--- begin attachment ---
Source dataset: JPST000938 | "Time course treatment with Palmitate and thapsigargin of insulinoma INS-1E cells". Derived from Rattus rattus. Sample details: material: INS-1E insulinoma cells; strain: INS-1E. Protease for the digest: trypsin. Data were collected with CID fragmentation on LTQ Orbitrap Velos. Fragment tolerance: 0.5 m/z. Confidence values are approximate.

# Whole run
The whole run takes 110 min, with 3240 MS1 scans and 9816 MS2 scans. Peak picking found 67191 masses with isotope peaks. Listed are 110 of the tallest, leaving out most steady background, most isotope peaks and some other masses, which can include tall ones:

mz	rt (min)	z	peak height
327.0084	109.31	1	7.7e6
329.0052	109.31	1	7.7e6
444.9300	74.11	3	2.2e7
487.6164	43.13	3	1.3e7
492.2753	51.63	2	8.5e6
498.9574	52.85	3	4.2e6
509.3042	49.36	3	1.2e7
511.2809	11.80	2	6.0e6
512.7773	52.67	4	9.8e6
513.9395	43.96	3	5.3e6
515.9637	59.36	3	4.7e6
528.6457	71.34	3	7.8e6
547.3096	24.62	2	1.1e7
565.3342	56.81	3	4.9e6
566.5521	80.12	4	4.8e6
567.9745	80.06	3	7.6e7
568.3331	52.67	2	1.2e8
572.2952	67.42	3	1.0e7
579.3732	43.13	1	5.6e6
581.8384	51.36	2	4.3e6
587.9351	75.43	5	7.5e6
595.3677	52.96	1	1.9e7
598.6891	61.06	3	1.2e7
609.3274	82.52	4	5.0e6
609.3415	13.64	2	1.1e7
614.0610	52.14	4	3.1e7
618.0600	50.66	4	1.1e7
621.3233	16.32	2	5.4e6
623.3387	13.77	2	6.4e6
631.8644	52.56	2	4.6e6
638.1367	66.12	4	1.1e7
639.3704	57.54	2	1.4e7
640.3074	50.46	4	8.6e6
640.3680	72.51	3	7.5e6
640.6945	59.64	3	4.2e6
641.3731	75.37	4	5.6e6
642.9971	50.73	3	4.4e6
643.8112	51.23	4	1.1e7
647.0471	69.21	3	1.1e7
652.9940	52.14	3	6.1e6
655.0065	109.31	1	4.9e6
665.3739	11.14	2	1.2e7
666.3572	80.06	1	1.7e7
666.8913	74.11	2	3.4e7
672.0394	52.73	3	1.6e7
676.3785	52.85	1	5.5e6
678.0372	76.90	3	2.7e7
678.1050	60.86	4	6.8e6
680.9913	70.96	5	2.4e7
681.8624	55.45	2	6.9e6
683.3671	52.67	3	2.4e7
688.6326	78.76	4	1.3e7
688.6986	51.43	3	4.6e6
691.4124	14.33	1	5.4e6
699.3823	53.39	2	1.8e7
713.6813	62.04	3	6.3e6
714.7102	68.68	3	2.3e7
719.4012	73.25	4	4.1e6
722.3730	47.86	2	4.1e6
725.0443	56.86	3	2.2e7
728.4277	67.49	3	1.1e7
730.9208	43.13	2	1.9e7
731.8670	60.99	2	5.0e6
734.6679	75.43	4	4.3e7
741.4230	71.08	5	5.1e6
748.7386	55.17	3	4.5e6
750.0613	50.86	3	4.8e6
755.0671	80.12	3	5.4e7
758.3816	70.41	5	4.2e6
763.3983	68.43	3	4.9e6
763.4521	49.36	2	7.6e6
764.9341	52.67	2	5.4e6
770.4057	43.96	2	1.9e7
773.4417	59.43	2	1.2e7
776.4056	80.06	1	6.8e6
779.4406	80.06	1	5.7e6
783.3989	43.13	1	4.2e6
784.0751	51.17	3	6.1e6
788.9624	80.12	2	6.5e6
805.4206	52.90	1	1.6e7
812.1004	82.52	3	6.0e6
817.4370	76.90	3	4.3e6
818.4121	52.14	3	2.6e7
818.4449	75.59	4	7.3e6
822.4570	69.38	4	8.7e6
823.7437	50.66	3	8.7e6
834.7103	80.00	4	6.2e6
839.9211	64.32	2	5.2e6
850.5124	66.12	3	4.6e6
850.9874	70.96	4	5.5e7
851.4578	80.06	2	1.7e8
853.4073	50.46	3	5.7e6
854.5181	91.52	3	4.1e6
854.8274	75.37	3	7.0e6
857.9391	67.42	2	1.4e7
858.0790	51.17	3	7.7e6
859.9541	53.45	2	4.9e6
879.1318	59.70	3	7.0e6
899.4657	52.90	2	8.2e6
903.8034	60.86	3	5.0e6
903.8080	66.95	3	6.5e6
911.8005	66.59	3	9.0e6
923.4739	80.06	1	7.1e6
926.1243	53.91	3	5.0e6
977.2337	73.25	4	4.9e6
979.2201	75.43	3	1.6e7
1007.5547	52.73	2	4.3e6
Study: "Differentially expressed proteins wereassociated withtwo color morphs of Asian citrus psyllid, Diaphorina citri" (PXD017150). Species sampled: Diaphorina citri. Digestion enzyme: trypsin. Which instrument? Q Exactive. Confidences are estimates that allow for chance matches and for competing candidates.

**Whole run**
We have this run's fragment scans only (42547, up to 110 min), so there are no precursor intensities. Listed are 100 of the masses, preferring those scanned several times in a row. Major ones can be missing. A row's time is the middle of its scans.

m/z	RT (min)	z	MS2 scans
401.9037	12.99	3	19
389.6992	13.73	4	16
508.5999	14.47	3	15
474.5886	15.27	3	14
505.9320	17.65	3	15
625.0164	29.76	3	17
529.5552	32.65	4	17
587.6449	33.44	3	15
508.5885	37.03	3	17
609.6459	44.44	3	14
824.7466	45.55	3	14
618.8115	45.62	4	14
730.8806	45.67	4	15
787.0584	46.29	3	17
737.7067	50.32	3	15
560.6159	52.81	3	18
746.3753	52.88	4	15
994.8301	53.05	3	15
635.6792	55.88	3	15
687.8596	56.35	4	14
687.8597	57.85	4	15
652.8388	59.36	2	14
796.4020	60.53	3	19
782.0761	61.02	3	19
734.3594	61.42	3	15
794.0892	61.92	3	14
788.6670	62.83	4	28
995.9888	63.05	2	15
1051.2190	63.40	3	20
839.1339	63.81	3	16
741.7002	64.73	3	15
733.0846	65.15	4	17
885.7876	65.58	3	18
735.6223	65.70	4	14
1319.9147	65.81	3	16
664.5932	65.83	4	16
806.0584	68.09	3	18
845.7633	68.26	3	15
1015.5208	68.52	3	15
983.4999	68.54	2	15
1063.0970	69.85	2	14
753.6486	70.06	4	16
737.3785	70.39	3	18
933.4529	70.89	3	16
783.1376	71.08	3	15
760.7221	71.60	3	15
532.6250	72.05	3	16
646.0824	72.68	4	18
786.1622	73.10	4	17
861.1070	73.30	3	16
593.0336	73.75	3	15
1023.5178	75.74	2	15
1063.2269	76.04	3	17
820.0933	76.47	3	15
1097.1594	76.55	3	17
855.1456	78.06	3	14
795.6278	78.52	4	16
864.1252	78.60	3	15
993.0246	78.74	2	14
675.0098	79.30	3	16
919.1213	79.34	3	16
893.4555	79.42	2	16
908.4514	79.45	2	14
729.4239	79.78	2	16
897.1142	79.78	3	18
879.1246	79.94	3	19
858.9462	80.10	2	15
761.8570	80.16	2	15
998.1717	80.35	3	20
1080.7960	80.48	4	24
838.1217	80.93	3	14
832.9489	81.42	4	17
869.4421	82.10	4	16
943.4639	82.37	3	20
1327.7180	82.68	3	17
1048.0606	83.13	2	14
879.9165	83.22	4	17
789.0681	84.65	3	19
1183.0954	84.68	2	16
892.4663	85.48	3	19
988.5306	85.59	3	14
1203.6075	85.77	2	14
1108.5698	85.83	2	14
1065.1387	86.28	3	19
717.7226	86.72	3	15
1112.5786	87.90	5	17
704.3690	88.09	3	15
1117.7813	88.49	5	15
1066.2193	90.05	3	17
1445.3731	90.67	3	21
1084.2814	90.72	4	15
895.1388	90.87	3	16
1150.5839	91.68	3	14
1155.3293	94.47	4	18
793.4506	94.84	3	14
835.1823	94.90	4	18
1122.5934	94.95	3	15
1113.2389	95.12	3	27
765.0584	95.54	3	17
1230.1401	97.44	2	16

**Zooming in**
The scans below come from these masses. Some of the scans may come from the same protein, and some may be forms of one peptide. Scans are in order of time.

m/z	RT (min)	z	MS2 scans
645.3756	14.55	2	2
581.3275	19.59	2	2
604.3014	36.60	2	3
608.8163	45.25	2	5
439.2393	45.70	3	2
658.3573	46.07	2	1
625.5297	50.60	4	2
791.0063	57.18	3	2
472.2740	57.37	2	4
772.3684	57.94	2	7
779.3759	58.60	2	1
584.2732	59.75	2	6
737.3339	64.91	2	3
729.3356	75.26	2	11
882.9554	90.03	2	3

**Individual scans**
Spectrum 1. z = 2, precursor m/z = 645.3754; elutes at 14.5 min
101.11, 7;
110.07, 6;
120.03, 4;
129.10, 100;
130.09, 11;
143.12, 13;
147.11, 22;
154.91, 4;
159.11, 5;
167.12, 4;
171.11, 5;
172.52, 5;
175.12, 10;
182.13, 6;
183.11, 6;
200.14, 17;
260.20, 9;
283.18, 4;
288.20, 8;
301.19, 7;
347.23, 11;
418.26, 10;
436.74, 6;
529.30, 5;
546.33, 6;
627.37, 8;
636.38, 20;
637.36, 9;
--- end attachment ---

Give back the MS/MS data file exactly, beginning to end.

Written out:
Source dataset: JPST000938 | "Time course treatment with Palmitate and thapsigargin of insulinoma INS-1E cells". Derived from Rattus rattus. Sample details: material: INS-1E insulinoma cells; strain: INS-1E. Protease for the digest: trypsin. Data were collected with CID fragmentation on LTQ Orbitrap Velos. Fragment tolerance: 0.5 m/z. Confidence values are approximate.

# Whole run
The whole run takes 110 min, with 3240 MS1 scans and 9816 MS2 scans. Peak picking found 67191 masses with isotope peaks. Listed are 110 of the tallest, leaving out most steady background, most isotope peaks and some other masses, which can include tall ones:

mz	rt (min)	z	peak height
327.0084	109.31	1	7.7e6
329.0052	109.31	1	7.7e6
444.9300	74.11	3	2.2e7
487.6164	43.13	3	1.3e7
492.2753	51.63	2	8.5e6
498.9574	52.85	3	4.2e6
509.3042	49.36	3	1.2e7
511.2809	11.80	2	6.0e6
512.7773	52.67	4	9.8e6
513.9395	43.96	3	5.3e6
515.9637	59.36	3	4.7e6
528.6457	71.34	3	7.8e6
547.3096	24.62	2	1.1e7
565.3342	56.81	3	4.9e6
566.5521	80.12	4	4.8e6
567.9745	80.06	3	7.6e7
568.3331	52.67	2	1.2e8
572.2952	67.42	3	1.0e7
579.3732	43.13	1	5.6e6
581.8384	51.36	2	4.3e6
587.9351	75.43	5	7.5e6
595.3677	52.96	1	1.9e7
598.6891	61.06	3	1.2e7
609.3274	82.52	4	5.0e6
609.3415	13.64	2	1.1e7
614.0610	52.14	4	3.1e7
618.0600	50.66	4	1.1e7
621.3233	16.32	2	5.4e6
623.3387	13.77	2	6.4e6
631.8644	52.56	2	4.6e6
638.1367	66.12	4	1.1e7
639.3704	57.54	2	1.4e7
640.3074	50.46	4	8.6e6
640.3680	72.51	3	7.5e6
640.6945	59.64	3	4.2e6
641.3731	75.37	4	5.6e6
642.9971	50.73	3	4.4e6
643.8112	51.23	4	1.1e7
647.0471	69.21	3	1.1e7
652.9940	52.14	3	6.1e6
655.0065	109.31	1	4.9e6
665.3739	11.14	2	1.2e7
666.3572	80.06	1	1.7e7
666.8913	74.11	2	3.4e7
672.0394	52.73	3	1.6e7
676.3785	52.85	1	5.5e6
678.0372	76.90	3	2.7e7
678.1050	60.86	4	6.8e6
680.9913	70.96	5	2.4e7
681.8624	55.45	2	6.9e6
683.3671	52.67	3	2.4e7
688.6326	78.76	4	1.3e7
688.6986	51.43	3	4.6e6
691.4124	14.33	1	5.4e6
699.3823	53.39	2	1.8e7
713.6813	62.04	3	6.3e6
714.7102	68.68	3	2.3e7
719.4012	73.25	4	4.1e6
722.3730	47.86	2	4.1e6
725.0443	56.86	3	2.2e7
728.4277	67.49	3	1.1e7
730.9208	43.13	2	1.9e7
731.8670	60.99	2	5.0e6
734.6679	75.43	4	4.3e7
741.4230	71.08	5	5.1e6
748.7386	55.17	3	4.5e6
750.0613	50.86	3	4.8e6
755.0671	80.12	3	5.4e7
758.3816	70.41	5	4.2e6
763.3983	68.43	3	4.9e6
763.4521	49.36	2	7.6e6
764.9341	52.67	2	5.4e6
770.4057	43.96	2	1.9e7
773.4417	59.43	2	1.2e7
776.4056	80.06	1	6.8e6
779.4406	80.06	1	5.7e6
783.3989	43.13	1	4.2e6
784.0751	51.17	3	6.1e6
788.9624	80.12	2	6.5e6
805.4206	52.90	1	1.6e7
812.1004	82.52	3	6.0e6
817.4370	76.90	3	4.3e6
818.4121	52.14	3	2.6e7
818.4449	75.59	4	7.3e6
822.4570	69.38	4	8.7e6
823.7437	50.66	3	8.7e6
834.7103	80.00	4	6.2e6
839.9211	64.32	2	5.2e6
850.5124	66.12	3	4.6e6
850.9874	70.96	4	5.5e7
851.4578	80.06	2	1.7e8
853.4073	50.46	3	5.7e6
854.5181	91.52	3	4.1e6
854.8274	75.37	3	7.0e6
857.9391	67.42	2	1.4e7
858.0790	51.17	3	7.7e6
859.9541	53.45	2	4.9e6
879.1318	59.70	3	7.0e6
899.4657	52.90	2	8.2e6
903.8034	60.86	3	5.0e6
903.8080	66.95	3	6.5e6
911.8005	66.59	3	9.0e6
923.4739	80.06	1	7.1e6
926.1243	53.91	3	5.0e6
977.2337	73.25	4	4.9e6
979.2201	75.43	3	1.6e7
1007.5547	52.73	2	4.3e6
Study: "Differentially expressed proteins wereassociated withtwo color morphs of Asian citrus psyllid, Diaphorina citri" (PXD017150). Species sampled: Diaphorina citri. Digestion enzyme: trypsin. Which instrument? Q Exactive. Confidences are estimates that allow for chance matches and for competing candidates.

**Whole run**
We have this run's fragment scans only (42547, up to 110 min), so there are no precursor intensities. Listed are 100 of the masses, preferring those scanned several times in a row. Major ones can be missing. A row's time is the middle of its scans.

m/z	RT (min)	z	MS2 scans
401.9037	12.99	3	19
389.6992	13.73	4	16
508.5999	14.47	3	15
474.5886	15.27	3	14
505.9320	17.65	3	15
625.0164	29.76	3	17
529.5552	32.65	4	17
587.6449	33.44	3	15
508.5885	37.03	3	17
609.6459	44.44	3	14
824.7466	45.55	3	14
618.8115	45.62	4	14
730.8806	45.67	4	15
787.0584	46.29	3	17
737.7067	50.32	3	15
560.6159	52.81	3	18
746.3753	52.88	4	15
994.8301	53.05	3	15
635.6792	55.88	3	15
687.8596	56.35	4	14
687.8597	57.85	4	15
652.8388	59.36	2	14
796.4020	60.53	3	19
782.0761	61.02	3	19
734.3594	61.42	3	15
794.0892	61.92	3	14
788.6670	62.83	4	28
995.9888	63.05	2	15
1051.2190	63.40	3	20
839.1339	63.81	3	16
741.7002	64.73	3	15
733.0846	65.15	4	17
885.7876	65.58	3	18
735.6223	65.70	4	14
1319.9147	65.81	3	16
664.5932	65.83	4	16
806.0584	68.09	3	18
845.7633	68.26	3	15
1015.5208	68.52	3	15
983.4999	68.54	2	15
1063.0970	69.85	2	14
753.6486	70.06	4	16
737.3785	70.39	3	18
933.4529	70.89	3	16
783.1376	71.08	3	15
760.7221	71.60	3	15
532.6250	72.05	3	16
646.0824	72.68	4	18
786.1622	73.10	4	17
861.1070	73.30	3	16
593.0336	73.75	3	15
1023.5178	75.74	2	15
1063.2269	76.04	3	17
820.0933	76.47	3	15
1097.1594	76.55	3	17
855.1456	78.06	3	14
795.6278	78.52	4	16
864.1252	78.60	3	15
993.0246	78.74	2	14
675.0098	79.30	3	16
919.1213	79.34	3	16
893.4555	79.42	2	16
908.4514	79.45	2	14
729.4239	79.78	2	16
897.1142	79.78	3	18
879.1246	79.94	3	19
858.9462	80.10	2	15
761.8570	80.16	2	15
998.1717	80.35	3	20
1080.7960	80.48	4	24
838.1217	80.93	3	14
832.9489	81.42	4	17
869.4421	82.10	4	16
943.4639	82.37	3	20
1327.7180	82.68	3	17
1048.0606	83.13	2	14
879.9165	83.22	4	17
789.0681	84.65	3	19
1183.0954	84.68	2	16
892.4663	85.48	3	19
988.5306	85.59	3	14
1203.6075	85.77	2	14
1108.5698	85.83	2	14
1065.1387	86.28	3	19
717.7226	86.72	3	15
1112.5786	87.90	5	17
704.3690	88.09	3	15
1117.7813	88.49	5	15
1066.2193	90.05	3	17
1445.3731	90.67	3	21
1084.2814	90.72	4	15
895.1388	90.87	3	16
1150.5839	91.68	3	14
1155.3293	94.47	4	18
793.4506	94.84	3	14
835.1823	94.90	4	18
1122.5934	94.95	3	15
1113.2389	95.12	3	27
765.0584	95.54	3	17
1230.1401	97.44	2	16

**Zooming in**
The scans below come from these masses. Some of the scans may come from the same protein, and some may be forms of one peptide. Scans are in order of time.

m/z	RT (min)	z	MS2 scans
645.3756	14.55	2	2
581.3275	19.59	2	2
604.3014	36.60	2	3
608.8163	45.25	2	5
439.2393	45.70	3	2
658.3573	46.07	2	1
625.5297	50.60	4	2
791.0063	57.18	3	2
472.2740	57.37	2	4
772.3684	57.94	2	7
779.3759	58.60	2	1
584.2732	59.75	2	6
737.3339	64.91	2	3
729.3356	75.26	2	11
882.9554	90.03	2	3

**Individual scans**
Spectrum 1. z = 2, precursor m/z = 645.3754; elutes at 14.5 min
101.11, 7;
110.07, 6;
120.03, 4;
129.10, 100;
130.09, 11;
143.12, 13;
147.11, 22;
154.91, 4;
159.11, 5;
167.12, 4;
171.11, 5;
172.52, 5;
175.12, 10;
182.13, 6;
183.11, 6;
200.14, 17;
260.20, 9;
283.18, 4;
288.20, 8;
301.19, 7;
347.23, 11;
418.26, 10;
436.74, 6;
529.30, 5;
546.33, 6;
627.37, 8;
636.38, 20;
637.36, 9;